United States District Court, E.D. North Carolina, Western Division
C. DEVER, III CHIEF UNITED STATES DISTRICT JUDGE.
January 10, 2018, petitioner, Lorenzo Ramos Hernandez
("Father" or "petitioner"), filed an ex
parte expedited motion for a temporary restraining order
("TRO") under Article 7(b) of the Hague Convention
on the Civil Aspects of International Child Abduction (the
"Hague Convention") and the International Child
Abduction Remedies Act ("ICARA"), 22 U.S.C.
§§ 9001-9011. See [D.E. 6]. Father requests that
1. Issue an order prohibiting Nubia Avila Montes
("Mother") and Fredy Leonel Barrios
("Barrios") or any others acting on their behalf or
at their direction from removing his son, N.R.A. (the
"Child"), from this jurisdiction pending resolution
of this action;
2. Issue an order taking into safekeeping all of the
Child's travel documents, including his Mexican and
American passports; and
3. Issue an expedited Rule to Show Cause ordering the
appearance of Mother, Barrios, and the Child on the first
available date on the court's calendar so that the court
may combine the preliminary injunction hearing and the
hearing on the merits, holding any final hearing on the
merits of the Verified Expedited Petition as soon as
possible, as required by the Convention.
explained below, the court grants Father's motion and
schedules the preliminary injunction hearing for Monday,
January 22, 2018, at 2:00 p.m., in courtroom one of the Terry
Sanford Federal Building, 310 New Bern Avenue, Raleigh, North
Hague Convention protects "children internationally from
the harmful effects of their wrongful removal or retention
and to establish procedures to ensure their prompt return to
the State of their habitual residence." Maxwell v.
Maxwell, 588 F.3d 245, 250 (4th Cir. 2009). The Hague
Convention seeks to preserve the status quo by returning
children to their home countries for further proceedings. See
Miller v. Miller, 240 F.3d 392, 398 (4th Cir. 2001).
Thus, the underlying custody case is not at issue under the
Hague Convention. Rather, the treaty requires a child to be
returned home for any custody proceedings. See Id.
accomplish the goal of maintaining the status quo, the court
may take steps "to prevent future harm to the child or
prejudice to interested parties by taking or causing to be
taken provisional measures." Hague Convention, art.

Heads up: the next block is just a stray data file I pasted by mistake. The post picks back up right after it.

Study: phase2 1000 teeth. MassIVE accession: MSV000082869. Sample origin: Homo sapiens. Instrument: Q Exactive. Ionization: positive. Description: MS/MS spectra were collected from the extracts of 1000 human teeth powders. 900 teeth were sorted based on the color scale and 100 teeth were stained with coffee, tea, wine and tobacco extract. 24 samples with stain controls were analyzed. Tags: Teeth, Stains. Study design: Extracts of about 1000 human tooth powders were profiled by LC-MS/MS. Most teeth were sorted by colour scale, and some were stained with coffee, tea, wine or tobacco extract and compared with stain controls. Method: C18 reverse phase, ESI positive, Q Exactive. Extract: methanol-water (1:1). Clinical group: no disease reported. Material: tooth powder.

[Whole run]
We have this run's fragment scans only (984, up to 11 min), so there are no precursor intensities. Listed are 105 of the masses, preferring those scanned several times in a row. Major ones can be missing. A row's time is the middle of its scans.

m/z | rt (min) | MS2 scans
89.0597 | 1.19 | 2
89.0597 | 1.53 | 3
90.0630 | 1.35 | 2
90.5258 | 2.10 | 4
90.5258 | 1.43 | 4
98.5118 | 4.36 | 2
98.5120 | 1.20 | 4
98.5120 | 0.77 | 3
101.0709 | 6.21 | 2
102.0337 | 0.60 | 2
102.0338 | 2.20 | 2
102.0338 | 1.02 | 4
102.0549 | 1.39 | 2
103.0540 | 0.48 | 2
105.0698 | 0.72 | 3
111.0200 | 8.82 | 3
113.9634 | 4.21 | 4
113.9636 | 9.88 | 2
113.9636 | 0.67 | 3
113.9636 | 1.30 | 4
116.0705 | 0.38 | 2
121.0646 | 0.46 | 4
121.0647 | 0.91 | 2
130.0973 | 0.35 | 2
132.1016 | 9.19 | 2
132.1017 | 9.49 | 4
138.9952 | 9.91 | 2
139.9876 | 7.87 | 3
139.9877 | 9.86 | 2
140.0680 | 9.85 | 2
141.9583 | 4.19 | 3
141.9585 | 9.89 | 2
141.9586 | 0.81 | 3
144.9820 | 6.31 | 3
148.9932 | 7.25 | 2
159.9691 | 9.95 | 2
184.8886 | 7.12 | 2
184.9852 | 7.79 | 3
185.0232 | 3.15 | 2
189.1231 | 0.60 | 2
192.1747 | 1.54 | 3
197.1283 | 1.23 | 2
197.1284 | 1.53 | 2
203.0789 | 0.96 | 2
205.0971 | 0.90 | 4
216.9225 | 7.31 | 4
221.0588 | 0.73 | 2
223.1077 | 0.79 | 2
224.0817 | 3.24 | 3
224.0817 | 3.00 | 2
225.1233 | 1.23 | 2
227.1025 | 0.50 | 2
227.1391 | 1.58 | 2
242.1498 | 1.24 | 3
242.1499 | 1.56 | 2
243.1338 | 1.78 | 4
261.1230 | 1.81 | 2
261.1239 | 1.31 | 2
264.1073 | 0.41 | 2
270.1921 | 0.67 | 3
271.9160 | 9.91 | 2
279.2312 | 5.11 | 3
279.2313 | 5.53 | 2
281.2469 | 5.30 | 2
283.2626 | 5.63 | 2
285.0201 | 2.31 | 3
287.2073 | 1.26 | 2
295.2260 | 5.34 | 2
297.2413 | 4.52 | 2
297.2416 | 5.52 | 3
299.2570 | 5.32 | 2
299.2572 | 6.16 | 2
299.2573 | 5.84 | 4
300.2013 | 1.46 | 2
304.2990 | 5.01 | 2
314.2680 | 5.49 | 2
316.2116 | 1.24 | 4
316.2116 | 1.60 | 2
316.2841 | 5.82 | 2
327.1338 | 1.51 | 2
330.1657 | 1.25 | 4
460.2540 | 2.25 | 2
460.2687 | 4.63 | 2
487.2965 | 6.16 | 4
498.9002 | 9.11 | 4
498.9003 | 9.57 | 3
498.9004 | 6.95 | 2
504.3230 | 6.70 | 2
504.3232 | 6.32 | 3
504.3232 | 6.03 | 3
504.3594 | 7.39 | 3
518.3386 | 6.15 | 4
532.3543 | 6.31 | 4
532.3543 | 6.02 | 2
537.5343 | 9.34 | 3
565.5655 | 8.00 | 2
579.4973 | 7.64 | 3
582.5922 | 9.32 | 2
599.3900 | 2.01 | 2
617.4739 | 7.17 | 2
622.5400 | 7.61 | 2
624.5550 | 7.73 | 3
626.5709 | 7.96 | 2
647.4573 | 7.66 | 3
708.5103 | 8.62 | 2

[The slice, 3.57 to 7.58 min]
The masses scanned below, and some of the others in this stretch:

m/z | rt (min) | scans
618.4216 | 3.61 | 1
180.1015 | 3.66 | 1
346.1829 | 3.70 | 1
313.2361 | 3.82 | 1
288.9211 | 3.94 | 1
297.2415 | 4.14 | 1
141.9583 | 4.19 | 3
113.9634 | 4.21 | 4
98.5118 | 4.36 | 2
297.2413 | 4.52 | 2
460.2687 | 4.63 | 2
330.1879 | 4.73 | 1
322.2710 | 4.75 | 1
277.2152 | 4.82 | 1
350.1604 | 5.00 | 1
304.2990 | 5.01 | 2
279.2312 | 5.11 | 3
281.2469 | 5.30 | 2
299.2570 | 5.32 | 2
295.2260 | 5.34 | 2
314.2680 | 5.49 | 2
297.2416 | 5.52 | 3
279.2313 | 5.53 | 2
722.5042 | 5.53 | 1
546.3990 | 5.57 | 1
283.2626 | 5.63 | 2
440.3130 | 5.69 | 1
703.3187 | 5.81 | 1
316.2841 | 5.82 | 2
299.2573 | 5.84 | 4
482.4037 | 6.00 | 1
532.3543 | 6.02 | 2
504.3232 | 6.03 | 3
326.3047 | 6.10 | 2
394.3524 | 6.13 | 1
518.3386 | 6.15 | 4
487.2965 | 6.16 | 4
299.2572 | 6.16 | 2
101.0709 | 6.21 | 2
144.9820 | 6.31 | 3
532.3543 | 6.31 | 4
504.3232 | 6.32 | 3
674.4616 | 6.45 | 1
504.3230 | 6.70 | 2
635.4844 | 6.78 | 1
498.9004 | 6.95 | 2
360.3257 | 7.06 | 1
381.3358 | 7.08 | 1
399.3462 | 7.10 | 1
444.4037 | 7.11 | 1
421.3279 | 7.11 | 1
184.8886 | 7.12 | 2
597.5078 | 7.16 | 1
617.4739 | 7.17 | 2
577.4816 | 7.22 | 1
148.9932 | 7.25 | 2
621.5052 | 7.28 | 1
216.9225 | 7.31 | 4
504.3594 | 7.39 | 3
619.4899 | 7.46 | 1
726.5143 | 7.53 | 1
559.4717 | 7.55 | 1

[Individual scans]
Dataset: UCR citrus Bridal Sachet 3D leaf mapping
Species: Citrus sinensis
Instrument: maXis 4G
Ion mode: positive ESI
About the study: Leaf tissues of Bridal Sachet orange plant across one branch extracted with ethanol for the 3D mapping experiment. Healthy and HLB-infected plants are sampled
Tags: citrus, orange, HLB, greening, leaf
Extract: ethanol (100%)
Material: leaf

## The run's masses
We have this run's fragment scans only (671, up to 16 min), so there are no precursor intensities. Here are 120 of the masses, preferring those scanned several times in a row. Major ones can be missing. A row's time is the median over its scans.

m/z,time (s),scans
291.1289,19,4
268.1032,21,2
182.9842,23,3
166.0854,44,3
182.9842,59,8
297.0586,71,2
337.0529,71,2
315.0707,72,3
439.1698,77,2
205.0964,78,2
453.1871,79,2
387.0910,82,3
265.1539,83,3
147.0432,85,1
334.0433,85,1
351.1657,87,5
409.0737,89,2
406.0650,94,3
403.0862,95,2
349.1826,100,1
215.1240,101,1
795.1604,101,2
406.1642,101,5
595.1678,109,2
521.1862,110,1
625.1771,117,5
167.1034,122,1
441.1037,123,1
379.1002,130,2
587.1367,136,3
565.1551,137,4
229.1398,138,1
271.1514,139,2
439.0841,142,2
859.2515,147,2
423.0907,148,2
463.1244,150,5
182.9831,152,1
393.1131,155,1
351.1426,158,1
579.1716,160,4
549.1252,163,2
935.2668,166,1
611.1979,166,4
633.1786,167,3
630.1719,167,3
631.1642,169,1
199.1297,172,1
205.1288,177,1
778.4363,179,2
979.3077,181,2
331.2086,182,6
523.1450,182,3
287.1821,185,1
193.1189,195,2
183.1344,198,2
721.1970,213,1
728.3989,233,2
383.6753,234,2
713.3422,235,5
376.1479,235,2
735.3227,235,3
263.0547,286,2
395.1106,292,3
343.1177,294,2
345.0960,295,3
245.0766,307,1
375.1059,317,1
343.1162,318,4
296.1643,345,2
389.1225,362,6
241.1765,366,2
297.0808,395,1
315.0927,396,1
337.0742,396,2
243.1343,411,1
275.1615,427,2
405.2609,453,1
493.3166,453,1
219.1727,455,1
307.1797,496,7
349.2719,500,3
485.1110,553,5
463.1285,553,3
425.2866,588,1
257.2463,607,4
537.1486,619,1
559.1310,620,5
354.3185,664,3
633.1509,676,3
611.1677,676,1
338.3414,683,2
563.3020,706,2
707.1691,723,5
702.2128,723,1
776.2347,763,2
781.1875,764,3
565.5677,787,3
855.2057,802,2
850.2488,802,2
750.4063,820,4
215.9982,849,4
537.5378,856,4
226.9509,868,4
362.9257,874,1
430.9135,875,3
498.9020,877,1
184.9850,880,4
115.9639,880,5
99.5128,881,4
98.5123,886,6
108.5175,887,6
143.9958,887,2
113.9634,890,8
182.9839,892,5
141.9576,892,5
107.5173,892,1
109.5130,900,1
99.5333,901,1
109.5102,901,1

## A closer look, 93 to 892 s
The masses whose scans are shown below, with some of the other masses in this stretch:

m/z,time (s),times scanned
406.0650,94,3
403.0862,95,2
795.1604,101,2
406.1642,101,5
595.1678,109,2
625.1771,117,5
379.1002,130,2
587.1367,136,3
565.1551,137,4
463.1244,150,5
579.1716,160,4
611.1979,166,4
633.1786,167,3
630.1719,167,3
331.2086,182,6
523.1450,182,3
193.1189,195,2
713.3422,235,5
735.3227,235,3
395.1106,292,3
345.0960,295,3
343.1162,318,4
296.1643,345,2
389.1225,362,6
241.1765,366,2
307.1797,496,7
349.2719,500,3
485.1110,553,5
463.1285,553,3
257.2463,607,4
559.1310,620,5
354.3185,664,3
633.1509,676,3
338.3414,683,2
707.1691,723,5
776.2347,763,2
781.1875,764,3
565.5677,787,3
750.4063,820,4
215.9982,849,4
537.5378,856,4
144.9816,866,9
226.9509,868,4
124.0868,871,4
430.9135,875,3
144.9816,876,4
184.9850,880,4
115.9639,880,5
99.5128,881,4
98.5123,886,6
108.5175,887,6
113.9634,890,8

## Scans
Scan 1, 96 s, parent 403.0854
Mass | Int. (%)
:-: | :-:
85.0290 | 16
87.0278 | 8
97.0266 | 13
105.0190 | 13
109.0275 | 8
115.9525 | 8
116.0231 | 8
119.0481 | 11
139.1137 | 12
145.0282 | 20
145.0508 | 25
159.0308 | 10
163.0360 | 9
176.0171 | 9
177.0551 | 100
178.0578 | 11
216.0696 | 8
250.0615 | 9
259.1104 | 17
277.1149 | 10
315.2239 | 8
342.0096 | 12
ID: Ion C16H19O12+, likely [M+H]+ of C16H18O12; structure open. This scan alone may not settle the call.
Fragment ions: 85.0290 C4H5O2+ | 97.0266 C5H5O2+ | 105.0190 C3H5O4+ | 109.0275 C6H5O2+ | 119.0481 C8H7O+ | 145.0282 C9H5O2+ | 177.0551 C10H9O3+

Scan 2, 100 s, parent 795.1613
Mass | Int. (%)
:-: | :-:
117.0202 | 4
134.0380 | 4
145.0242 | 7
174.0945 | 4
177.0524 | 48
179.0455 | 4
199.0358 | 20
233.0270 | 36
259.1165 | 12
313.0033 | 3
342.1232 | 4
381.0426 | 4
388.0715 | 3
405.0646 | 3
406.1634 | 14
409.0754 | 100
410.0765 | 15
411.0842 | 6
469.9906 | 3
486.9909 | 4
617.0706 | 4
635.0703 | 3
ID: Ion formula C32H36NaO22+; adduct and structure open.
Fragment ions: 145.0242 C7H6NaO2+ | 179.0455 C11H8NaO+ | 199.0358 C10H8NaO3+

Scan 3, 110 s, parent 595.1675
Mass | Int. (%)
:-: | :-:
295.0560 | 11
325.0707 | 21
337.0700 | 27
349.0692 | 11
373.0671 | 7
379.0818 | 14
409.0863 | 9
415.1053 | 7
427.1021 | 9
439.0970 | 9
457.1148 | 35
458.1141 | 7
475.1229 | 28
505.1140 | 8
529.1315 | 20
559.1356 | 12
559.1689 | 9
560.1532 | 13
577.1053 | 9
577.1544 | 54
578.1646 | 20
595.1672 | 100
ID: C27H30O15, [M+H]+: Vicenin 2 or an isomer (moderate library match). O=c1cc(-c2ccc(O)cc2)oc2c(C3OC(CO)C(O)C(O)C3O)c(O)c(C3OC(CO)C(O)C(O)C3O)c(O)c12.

7(b); see 22 U.S.C. § 9004(a) (allowing preventative
measures "to protect the well-being of the child
involved or to prevent the child's further removal or
concealment before the final disposition of the
petition."). Article 7(b) of the Hague Convention and 22
U.S.C. § 9004 permit courts to take provisional measures
to ensure that abducted children are not removed from their
jurisdiction during the litigation. See, e.g..
Salguero v. Argueta, No. 5:17-CV-125-FL, 2017 WL
1067758, at *2 (E.D. N.C. Mar. 21, 2017) (unpublished);
Smith v. Smith, No. 116-CV-264-MOC-DLH, 2016 WL
4154938, at *3 (W.D. N.C. Aug. 4, 2016) (unpublished);
Velasquez v. Velasquez, No. 1:14CV1688 (JCC/TRJ),
2014 WL 7272934, at *1 (E.D. Va. Dec. 15, 2014)
(unpublished); Alcala v. Hernandez, No.
4:14-CV-4176-RBH, 2014 WL 5506739, at *1 (D.S.C. Oct. 30,
on Father's allegations and the record, relief without
notice to Mother or Barrios is necessary to avoid immediate
and irreparable injury, loss, and damage. As required by Rule
65(b)(1)(B), Father's counsel has properly certified to
the court the reasons why notice should not be required. See
[D.E. 6-2] 2-3. Thus, the elements of Rule 65(b)(1)(B) are
met. See Fed.R.Civ.P. 65(b)(1)(B).
plaintiff seeking preliminary injunctive relief must
establish that he is likely to succeed on the merits, that he
is likely to suffer irreparable harm in the absence of
preliminary relief, that the balance of equities tip in his
favor, and that an injunction is in the public
interest." Winter v. Natural Res. Def. Council,
Inc., 555 U.S. 7, 20 (2008); see The Real Truth
About Obama, Inc. v. FEC, 575 F.3d 342, 346 (4th Cir.
2009), vacated on other grounds, 559 U.S.
1089 (2010), reissued in relevant part, 607
F.3d 355, 356 (4th Cir. 2010) (per curiam). After examining
these factors, the court finds that the requested TRO is
authorized and necessary in this case.
the court finds that allowing the Mother to flee with the
Child would result in irreparable harm. See Alcala,
2014 WL 5506739. at *6. Second, me court finds that any
threatened harm to Mother and Barrios is minimal as compared
to the probability of irreparable harm to Father and the
Child. As explained in Father's memorandum in support of
the motion, Father is not seeking a permanent custody order
from this court. See [D.E. 7] 10. Moreover, because the court
cannot make a custody determination, the court finds that
Mother cannot lose any custody rights from the TRO. See
Abbot v. Abbot, 560 U.S. 1, 20 (2010)
("Ordering a return remedy does not alter the existing
allocation of custody rights, but does allow the courts of
the home country to decide what is in the child's best
interests. It is the Convention's premise that courts in
contracting states will make this determination in a
responsible manner." (citations omitted)).
the court finds that Father has demonstrated that he is
likely to succeed on the merits. Father's evidence shows
that (1) the Child's habitual residence was Mexico
immediately before the wrongful retention; (2) Father has
"rights of custody" under Mexican law; and (3)
Father was exercising his rights of custody and would have
continued doing so but for Mother's wrongful retention of
the Child in the United States. See[D.E. 7] 11-15. Fourth,
the public interest supports issuing the TRO. See
Salguero v. Argueta, No. 5:17-CV-125-FL, 2017 WL
1067758, at *2 (E.D. N.C. Mar. 21, 2017) (unpublished)
("Finally, a TRO serves the public interest. Since
international abduction [and] wrongful retention of [a]
child is harmful to [his or her] well-being, ' a TRO in
this case will serve the public ...